When Lindsay Littman Mazur ’09 (biomedical sciences) first met Alan Mazur ’10 (packaging science), she didn’t like him very much.
It was October 2007 and the women’s and men’s hockey teams were having a Halloween party in downtown Rochester.
“My teammate and I were making fun of him for playing the guitar,” said Lindsay, who had transferred to RIT from SUNY Plattsburgh that fall to play hockey and major in biomedical sciences. “It was awful.”
But the next quarter Alan and Lindsay found themselves in the same physics class and they hung out occasionally to study. When it came time to drive home for the summer, Lindsay asked fellow Canadian Alan if he wanted to accompany her on the ride. “We spent seven days 24/7 together and we didn’t kill each other,” Lindsay said about the drive to Alberta.
By the time they repeated the ride back to school at the end of the summer, they had decided to date seriously. They were married last July.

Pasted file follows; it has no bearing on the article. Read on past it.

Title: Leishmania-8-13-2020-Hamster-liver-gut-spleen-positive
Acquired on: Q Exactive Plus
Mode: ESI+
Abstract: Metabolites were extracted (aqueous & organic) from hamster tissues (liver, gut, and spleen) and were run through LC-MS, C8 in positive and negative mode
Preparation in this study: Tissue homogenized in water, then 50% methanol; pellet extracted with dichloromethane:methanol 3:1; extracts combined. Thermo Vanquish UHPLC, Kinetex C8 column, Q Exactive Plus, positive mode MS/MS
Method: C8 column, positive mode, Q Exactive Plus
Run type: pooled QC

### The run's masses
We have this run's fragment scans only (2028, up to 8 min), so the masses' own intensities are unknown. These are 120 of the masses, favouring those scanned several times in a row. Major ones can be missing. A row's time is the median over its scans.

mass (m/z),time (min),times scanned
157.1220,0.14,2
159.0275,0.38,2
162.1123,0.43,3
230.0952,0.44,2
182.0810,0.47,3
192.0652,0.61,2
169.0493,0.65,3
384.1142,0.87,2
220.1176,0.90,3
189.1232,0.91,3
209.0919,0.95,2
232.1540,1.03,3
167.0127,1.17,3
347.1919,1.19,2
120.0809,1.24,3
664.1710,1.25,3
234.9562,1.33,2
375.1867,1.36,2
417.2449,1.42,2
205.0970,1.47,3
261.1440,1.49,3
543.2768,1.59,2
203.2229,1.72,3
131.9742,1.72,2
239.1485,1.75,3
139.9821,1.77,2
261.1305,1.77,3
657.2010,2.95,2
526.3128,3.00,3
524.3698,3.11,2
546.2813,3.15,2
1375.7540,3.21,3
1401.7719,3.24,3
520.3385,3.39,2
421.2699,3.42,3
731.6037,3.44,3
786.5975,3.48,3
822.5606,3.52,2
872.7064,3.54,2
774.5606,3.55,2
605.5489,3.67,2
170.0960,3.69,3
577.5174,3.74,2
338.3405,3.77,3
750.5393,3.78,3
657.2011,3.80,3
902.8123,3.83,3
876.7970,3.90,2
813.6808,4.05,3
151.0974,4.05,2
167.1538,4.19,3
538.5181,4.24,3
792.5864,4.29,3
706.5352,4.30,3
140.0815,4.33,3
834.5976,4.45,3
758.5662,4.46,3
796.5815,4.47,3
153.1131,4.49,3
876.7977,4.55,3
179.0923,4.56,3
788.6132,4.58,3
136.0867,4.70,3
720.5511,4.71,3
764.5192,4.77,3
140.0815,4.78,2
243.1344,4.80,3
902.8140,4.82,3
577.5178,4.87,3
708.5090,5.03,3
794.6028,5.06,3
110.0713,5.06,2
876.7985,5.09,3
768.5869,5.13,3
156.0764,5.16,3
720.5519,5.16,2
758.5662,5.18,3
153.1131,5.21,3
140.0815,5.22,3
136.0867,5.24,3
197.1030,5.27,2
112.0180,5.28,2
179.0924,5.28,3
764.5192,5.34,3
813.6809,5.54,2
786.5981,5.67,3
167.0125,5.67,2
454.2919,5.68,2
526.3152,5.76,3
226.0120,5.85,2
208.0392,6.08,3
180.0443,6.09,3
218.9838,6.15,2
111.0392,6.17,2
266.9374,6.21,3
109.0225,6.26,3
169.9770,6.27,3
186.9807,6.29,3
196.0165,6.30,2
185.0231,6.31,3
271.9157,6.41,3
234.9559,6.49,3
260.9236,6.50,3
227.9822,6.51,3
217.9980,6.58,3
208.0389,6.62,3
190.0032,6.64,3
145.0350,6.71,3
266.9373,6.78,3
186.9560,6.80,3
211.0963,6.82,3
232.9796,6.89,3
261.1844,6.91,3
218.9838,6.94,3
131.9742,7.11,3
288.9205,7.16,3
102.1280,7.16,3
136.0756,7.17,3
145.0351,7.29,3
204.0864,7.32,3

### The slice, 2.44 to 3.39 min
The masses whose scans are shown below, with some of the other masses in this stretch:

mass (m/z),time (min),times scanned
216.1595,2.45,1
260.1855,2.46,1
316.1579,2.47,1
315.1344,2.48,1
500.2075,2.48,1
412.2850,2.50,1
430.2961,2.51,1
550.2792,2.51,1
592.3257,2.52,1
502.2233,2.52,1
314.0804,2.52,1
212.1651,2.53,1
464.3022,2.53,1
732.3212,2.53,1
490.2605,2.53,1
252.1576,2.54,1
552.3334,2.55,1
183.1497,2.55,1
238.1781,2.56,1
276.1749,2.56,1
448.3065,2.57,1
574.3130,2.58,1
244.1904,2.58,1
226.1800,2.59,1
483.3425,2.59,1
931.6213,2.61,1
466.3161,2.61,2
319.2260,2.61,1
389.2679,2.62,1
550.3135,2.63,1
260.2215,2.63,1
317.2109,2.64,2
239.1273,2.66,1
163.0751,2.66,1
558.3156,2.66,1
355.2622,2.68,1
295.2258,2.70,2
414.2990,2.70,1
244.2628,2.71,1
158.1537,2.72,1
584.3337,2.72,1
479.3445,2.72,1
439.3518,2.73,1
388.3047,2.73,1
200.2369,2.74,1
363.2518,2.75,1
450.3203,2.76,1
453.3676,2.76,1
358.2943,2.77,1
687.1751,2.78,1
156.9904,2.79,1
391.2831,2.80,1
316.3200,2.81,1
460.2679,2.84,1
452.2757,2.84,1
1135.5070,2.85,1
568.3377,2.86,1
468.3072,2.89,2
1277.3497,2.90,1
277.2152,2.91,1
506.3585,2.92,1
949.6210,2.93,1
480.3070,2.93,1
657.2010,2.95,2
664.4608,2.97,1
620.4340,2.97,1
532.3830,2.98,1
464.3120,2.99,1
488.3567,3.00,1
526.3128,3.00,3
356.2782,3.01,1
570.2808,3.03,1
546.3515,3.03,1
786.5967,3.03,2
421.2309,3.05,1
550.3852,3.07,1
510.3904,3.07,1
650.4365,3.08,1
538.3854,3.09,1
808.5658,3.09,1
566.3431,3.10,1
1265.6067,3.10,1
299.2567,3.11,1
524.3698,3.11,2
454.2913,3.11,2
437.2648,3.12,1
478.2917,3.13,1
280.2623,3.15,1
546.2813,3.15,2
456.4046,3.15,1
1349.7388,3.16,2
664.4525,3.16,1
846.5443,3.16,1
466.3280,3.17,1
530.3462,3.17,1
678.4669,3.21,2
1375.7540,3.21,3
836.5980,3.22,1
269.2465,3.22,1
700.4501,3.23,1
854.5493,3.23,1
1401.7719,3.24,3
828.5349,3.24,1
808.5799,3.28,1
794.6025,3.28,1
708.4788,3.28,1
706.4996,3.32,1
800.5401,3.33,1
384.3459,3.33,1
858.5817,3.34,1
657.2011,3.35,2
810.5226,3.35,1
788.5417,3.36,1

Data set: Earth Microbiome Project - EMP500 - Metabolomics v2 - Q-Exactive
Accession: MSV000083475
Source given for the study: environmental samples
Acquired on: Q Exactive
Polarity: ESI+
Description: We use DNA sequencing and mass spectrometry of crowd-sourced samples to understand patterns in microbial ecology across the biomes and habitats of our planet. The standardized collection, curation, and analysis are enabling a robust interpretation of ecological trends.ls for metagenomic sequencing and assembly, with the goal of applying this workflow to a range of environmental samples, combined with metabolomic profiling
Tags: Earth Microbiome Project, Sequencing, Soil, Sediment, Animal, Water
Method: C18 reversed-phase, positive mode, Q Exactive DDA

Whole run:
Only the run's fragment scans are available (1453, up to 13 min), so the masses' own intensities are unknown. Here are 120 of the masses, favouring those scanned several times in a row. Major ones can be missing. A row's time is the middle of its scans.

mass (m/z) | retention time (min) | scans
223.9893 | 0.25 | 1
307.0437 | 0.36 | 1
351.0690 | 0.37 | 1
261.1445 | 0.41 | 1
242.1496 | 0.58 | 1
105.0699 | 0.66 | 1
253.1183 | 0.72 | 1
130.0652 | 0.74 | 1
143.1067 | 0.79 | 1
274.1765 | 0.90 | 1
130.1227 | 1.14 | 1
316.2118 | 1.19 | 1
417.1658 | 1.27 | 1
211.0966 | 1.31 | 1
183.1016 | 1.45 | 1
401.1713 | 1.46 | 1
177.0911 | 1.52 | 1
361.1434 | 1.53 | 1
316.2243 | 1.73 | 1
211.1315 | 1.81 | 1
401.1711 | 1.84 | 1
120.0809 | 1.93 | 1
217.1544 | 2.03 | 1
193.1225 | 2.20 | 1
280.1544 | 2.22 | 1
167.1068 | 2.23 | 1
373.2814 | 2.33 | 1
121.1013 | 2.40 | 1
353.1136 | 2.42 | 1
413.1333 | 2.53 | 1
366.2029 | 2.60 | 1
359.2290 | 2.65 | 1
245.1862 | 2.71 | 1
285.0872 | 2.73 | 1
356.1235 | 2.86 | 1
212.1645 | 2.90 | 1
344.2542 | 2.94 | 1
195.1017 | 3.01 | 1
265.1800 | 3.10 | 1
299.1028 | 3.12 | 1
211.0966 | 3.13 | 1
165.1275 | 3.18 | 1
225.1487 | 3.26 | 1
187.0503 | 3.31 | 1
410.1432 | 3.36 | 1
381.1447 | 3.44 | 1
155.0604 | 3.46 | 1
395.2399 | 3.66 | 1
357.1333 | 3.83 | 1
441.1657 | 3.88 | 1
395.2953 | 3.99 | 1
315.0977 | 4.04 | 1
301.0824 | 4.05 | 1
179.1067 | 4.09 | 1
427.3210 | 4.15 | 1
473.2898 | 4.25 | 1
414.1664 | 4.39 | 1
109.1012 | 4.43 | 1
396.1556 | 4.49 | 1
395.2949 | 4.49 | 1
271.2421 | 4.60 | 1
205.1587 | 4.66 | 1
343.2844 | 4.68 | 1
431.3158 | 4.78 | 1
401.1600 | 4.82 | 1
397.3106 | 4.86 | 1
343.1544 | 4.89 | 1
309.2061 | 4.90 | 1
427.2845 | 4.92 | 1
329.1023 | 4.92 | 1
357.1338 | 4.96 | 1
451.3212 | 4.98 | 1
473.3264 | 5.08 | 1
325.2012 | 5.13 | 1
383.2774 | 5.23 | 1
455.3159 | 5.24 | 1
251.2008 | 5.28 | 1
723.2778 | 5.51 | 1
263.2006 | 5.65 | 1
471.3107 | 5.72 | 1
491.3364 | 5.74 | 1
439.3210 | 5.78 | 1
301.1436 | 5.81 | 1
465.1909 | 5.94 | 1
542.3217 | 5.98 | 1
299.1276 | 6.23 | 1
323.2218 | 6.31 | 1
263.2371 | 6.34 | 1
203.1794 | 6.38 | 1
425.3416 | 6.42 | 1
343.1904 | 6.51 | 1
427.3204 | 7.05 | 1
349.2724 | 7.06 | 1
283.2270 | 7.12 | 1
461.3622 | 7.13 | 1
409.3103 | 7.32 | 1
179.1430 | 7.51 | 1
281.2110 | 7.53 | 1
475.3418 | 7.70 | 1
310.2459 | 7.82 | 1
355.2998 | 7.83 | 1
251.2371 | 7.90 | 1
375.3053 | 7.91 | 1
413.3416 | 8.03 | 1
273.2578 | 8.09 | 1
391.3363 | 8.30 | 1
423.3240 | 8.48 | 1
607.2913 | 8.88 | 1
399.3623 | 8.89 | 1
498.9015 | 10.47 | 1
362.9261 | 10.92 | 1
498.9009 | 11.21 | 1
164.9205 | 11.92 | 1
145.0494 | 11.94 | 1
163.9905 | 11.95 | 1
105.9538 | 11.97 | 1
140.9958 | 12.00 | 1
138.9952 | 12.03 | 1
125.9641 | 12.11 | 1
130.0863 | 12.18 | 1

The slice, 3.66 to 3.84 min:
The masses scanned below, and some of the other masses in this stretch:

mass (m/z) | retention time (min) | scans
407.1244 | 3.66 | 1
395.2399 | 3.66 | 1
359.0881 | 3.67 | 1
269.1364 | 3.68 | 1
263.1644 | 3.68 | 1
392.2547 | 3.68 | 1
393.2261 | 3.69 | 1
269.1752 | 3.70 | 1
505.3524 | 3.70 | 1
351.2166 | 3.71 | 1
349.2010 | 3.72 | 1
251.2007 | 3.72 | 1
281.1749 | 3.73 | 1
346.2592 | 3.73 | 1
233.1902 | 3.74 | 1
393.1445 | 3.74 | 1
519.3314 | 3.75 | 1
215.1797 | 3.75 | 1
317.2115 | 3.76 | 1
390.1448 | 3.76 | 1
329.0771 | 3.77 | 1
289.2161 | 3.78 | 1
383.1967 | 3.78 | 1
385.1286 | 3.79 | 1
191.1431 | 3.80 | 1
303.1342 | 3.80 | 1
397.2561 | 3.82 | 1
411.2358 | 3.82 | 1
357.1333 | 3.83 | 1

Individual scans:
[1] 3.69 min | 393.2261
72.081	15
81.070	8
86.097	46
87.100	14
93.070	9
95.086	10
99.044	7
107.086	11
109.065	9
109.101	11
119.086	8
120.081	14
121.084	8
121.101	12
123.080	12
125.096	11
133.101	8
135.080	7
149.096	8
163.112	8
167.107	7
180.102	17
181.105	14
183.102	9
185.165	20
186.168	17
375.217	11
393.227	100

“We went a long way to meet each other,” Alan said.
A relationship between two hockey players has its challenges. For starters, it was difficult to find time to date on the weekends because the women played Saturday afternoons and the men played Saturday evenings. Their date nights turned into weeknight study sessions for another physics class they had together.
Then there was the added pressure that they both played defense. “She didn’t like it when I gave her advice,” Alan said.
“We are different types of players,” Lindsay chimed in. “Alan is very offensive and gets a lot of points and I’m a stay-at-home D, penalty-kill specialist.”
They also had the challenge of being apart after leaving RIT. Lindsay attended graduate school at the University of North Texas Health Science Center at Fort Worth while Alan played professional hockey with the Bloomington Prairie Thunder in Illinois, the Dundee Stars in Scotland and the Ontario Reign in California.
Today, RIT is still a big part of their lives. A dozen RIT alumni attended their wedding on July 20 and they made sure RIT was featured in a skit during the reception.
Hockey also continues to play a role in their relationship. Lindsay, a medical lab assistant for Alberta Health Services who hopes to attend medical school, plays on a senior women’s league in Peace River, Alberta, where they live.
Alan, an operating team technician for Shell Canada, is her coach.
“Now I have to listen to what he has to say,” Lindsay said about hockey. But she doesn’t have to listen to him play the guitar. “I haven’t seen him try again. He can’t actually play—not even a single note.”